Statistics from Altmetric.com
If you wish to reuse any or all of this article please use the link below which will take you to the Copyright Clearance Center’s RightsLink service. You will be able to get a quick price and instant permission to reuse the content in many different ways.
It is clearly the silly season in journal publication when distinguished researchers are speculating about the ultimate destiny of missing teaspoons from their own departments.1 In spite of the dearth of published work on this topic, one has to wonder whether the overly scientific longitudinal cohort study was the best means of studying this phenomenon.
In 19th century medicine, the art of clinical reasoning was held to be as important as the scientific aspects of medical practice. I was reminded of this at the recent BASEM meeting in Edinburgh when Dr Donald Macleod gave the Roger Bannister Oration. He referred to one of the distinguished sons of Edinburgh, Joseph Bell, who was professor of surgery at Edinburgh Medical School and the basis for the character of Sherlock Holmes.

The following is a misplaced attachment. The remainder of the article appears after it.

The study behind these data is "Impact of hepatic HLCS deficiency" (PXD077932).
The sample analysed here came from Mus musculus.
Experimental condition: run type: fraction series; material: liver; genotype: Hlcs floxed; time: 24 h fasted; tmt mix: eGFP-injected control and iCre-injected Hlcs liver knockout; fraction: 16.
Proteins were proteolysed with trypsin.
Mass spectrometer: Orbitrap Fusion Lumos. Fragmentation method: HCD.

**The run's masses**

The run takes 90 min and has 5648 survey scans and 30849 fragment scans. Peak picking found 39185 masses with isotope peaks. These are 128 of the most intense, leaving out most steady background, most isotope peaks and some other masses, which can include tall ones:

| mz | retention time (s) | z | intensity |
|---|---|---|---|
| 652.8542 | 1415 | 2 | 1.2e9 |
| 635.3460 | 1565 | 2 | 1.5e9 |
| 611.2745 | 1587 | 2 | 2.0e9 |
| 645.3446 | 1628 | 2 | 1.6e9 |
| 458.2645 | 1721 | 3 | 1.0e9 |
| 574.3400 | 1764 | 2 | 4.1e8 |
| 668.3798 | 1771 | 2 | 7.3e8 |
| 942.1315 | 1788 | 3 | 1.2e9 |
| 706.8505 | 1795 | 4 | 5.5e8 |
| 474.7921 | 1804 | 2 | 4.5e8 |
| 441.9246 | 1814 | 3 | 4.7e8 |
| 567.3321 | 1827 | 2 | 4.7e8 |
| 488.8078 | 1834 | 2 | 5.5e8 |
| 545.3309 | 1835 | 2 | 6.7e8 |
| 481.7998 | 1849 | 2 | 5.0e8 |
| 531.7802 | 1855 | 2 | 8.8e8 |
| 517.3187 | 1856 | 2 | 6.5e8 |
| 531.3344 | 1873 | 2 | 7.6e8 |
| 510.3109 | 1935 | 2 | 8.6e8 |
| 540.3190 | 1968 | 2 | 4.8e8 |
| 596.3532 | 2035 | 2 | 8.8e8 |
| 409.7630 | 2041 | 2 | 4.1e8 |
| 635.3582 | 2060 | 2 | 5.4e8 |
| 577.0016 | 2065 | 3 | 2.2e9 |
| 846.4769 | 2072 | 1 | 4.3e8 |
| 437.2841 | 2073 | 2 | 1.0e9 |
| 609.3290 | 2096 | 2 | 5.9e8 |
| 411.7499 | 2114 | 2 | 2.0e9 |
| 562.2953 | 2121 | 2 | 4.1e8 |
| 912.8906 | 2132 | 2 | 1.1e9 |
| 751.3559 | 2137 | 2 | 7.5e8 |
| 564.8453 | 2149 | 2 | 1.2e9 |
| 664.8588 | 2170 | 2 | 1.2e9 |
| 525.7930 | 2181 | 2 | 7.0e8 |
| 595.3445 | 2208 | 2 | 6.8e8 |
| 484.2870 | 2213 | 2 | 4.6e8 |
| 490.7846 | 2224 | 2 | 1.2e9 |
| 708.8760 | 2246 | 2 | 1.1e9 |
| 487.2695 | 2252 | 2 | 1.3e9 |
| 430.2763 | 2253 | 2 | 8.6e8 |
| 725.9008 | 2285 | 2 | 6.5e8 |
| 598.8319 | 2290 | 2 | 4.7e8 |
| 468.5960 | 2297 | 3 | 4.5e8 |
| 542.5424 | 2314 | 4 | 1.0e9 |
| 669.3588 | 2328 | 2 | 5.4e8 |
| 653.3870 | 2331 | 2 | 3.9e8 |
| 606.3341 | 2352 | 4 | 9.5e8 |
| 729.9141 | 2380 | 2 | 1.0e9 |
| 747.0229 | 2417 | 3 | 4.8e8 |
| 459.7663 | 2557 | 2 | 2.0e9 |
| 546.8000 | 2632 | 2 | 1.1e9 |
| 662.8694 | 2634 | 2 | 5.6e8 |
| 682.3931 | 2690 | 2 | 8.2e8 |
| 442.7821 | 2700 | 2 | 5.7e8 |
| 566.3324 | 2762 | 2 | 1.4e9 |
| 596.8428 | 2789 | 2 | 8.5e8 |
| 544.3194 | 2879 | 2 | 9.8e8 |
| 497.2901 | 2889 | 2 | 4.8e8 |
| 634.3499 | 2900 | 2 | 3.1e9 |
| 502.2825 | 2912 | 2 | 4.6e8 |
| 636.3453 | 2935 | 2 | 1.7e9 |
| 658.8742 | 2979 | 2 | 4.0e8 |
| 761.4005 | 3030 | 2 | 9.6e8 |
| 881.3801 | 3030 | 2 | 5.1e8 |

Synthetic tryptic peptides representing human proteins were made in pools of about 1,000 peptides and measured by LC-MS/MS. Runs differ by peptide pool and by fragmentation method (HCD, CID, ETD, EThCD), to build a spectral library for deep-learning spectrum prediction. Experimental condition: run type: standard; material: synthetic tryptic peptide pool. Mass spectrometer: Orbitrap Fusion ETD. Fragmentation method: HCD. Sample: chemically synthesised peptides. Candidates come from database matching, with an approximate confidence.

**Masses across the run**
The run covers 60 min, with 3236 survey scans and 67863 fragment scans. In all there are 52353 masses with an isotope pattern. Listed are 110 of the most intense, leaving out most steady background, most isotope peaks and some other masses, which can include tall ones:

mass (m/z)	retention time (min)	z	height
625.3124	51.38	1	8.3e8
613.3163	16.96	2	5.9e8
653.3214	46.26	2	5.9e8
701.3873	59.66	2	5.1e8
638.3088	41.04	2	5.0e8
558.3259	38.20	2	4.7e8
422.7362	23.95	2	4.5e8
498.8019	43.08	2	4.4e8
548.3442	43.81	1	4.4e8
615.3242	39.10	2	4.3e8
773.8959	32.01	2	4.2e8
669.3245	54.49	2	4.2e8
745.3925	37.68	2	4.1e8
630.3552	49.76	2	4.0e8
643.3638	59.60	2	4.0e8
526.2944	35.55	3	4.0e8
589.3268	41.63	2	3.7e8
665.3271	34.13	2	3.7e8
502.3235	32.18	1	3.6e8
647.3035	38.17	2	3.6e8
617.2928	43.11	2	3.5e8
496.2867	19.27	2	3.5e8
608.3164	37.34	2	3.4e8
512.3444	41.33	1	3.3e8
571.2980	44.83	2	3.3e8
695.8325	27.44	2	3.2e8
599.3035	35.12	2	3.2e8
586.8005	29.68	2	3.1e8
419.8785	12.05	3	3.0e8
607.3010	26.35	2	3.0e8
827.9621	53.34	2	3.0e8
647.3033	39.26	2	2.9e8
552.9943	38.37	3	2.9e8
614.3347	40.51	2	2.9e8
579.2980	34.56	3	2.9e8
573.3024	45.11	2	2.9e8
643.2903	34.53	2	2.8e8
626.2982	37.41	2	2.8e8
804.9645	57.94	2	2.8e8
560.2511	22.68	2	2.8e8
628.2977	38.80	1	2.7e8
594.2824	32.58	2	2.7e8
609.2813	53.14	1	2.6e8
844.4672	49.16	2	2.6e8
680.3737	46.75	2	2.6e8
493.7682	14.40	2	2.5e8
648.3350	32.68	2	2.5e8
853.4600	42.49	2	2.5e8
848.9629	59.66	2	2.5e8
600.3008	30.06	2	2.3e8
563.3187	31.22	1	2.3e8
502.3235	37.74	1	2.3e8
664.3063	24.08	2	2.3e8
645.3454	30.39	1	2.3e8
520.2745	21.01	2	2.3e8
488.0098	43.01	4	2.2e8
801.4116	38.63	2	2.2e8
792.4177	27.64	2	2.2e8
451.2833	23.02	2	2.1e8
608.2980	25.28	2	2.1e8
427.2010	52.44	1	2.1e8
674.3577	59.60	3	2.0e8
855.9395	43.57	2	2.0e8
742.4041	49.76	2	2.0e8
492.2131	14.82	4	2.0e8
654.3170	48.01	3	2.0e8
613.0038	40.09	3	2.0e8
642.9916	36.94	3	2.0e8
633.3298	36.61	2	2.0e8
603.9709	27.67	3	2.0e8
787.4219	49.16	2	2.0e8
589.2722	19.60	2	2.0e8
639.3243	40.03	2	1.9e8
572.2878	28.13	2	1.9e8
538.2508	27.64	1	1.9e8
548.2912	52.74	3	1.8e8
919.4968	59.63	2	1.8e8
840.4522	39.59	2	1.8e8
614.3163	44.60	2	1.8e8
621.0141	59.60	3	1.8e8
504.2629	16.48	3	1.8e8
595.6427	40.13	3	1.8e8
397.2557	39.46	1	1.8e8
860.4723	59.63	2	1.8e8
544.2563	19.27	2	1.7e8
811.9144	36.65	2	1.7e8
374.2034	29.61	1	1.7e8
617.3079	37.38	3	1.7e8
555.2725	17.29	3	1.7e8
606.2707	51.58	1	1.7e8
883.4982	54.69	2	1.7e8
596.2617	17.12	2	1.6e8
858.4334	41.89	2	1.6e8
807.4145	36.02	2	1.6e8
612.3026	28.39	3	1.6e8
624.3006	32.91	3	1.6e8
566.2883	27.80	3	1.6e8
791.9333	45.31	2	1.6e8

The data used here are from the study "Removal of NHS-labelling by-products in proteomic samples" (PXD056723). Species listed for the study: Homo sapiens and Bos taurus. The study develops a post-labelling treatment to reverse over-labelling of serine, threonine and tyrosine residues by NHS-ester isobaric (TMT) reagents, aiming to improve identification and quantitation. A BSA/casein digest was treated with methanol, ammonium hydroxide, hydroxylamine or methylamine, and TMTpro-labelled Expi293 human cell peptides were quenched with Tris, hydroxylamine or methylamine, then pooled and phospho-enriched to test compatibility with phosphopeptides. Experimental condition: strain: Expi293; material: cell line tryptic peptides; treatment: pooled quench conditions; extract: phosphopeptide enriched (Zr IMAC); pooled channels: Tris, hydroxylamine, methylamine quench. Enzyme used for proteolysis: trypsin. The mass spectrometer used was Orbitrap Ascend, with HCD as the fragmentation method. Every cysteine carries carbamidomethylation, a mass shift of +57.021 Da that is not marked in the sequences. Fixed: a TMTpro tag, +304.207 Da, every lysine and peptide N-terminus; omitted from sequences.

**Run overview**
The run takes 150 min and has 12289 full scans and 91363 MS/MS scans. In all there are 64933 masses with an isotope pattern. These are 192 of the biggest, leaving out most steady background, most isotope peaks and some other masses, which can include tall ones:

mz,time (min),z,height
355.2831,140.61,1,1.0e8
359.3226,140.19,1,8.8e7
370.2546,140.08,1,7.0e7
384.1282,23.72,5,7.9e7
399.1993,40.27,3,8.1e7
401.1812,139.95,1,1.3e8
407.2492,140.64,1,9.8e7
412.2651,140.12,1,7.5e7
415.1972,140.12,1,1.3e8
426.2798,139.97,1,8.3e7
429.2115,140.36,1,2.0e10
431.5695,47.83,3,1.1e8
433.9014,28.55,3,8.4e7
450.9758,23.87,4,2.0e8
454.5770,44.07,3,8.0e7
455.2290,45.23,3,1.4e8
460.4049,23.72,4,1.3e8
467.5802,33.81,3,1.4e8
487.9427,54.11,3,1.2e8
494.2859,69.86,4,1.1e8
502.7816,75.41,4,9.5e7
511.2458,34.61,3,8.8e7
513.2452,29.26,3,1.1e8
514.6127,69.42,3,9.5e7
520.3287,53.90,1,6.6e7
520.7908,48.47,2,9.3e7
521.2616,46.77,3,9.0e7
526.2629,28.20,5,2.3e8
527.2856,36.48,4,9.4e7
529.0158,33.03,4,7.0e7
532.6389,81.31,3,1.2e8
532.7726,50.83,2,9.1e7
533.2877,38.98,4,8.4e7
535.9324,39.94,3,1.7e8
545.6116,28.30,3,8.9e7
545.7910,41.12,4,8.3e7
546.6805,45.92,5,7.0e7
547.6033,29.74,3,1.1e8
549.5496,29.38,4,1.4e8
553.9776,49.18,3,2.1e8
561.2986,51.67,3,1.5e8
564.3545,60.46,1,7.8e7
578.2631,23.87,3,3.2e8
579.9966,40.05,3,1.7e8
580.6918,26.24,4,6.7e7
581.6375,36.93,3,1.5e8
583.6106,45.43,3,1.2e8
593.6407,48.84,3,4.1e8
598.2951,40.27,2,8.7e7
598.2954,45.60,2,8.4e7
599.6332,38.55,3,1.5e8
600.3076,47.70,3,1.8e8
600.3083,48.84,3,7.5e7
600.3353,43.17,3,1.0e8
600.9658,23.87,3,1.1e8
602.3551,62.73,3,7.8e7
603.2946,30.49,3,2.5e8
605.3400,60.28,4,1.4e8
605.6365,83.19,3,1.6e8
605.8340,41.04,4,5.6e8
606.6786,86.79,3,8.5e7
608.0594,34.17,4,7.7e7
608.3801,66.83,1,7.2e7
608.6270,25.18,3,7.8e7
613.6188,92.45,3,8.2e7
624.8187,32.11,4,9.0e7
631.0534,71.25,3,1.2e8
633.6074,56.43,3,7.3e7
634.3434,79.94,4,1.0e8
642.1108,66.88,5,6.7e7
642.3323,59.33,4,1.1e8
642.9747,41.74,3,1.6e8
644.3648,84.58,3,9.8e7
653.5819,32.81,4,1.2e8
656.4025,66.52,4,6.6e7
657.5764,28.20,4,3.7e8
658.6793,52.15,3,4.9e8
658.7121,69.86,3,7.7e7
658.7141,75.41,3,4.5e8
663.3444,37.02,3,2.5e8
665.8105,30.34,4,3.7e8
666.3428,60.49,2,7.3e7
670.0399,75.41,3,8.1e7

Although the history of detective literature conventionally dates back to 1841, when The Murders in the Rue Morgue by Edgar Allan Poe was published, Holmes is widely considered the doyen of such consulting detectives.
During their golden age of the 19th century, both of the disciplines thrived on a faith based on their methods of interpretation of clues (by detectives) or understanding of signs and symptoms (by physicians). A final “diagnosis” was then reached by clues that were often meaningless to the layman. The amazement that Sherlock Holmes excites when he guesses through apparently insignificant details that Watson has been to send a telegram from the Wigmore Street post office in The Sign of the Four is similar to the reaction Dr Trousseau gets when he diagnoses meningitis by scratching a patient’s skin.2,3
In The Sign of Four, Sherlock Holmes states that three qualities are necessary for the ideal detective: …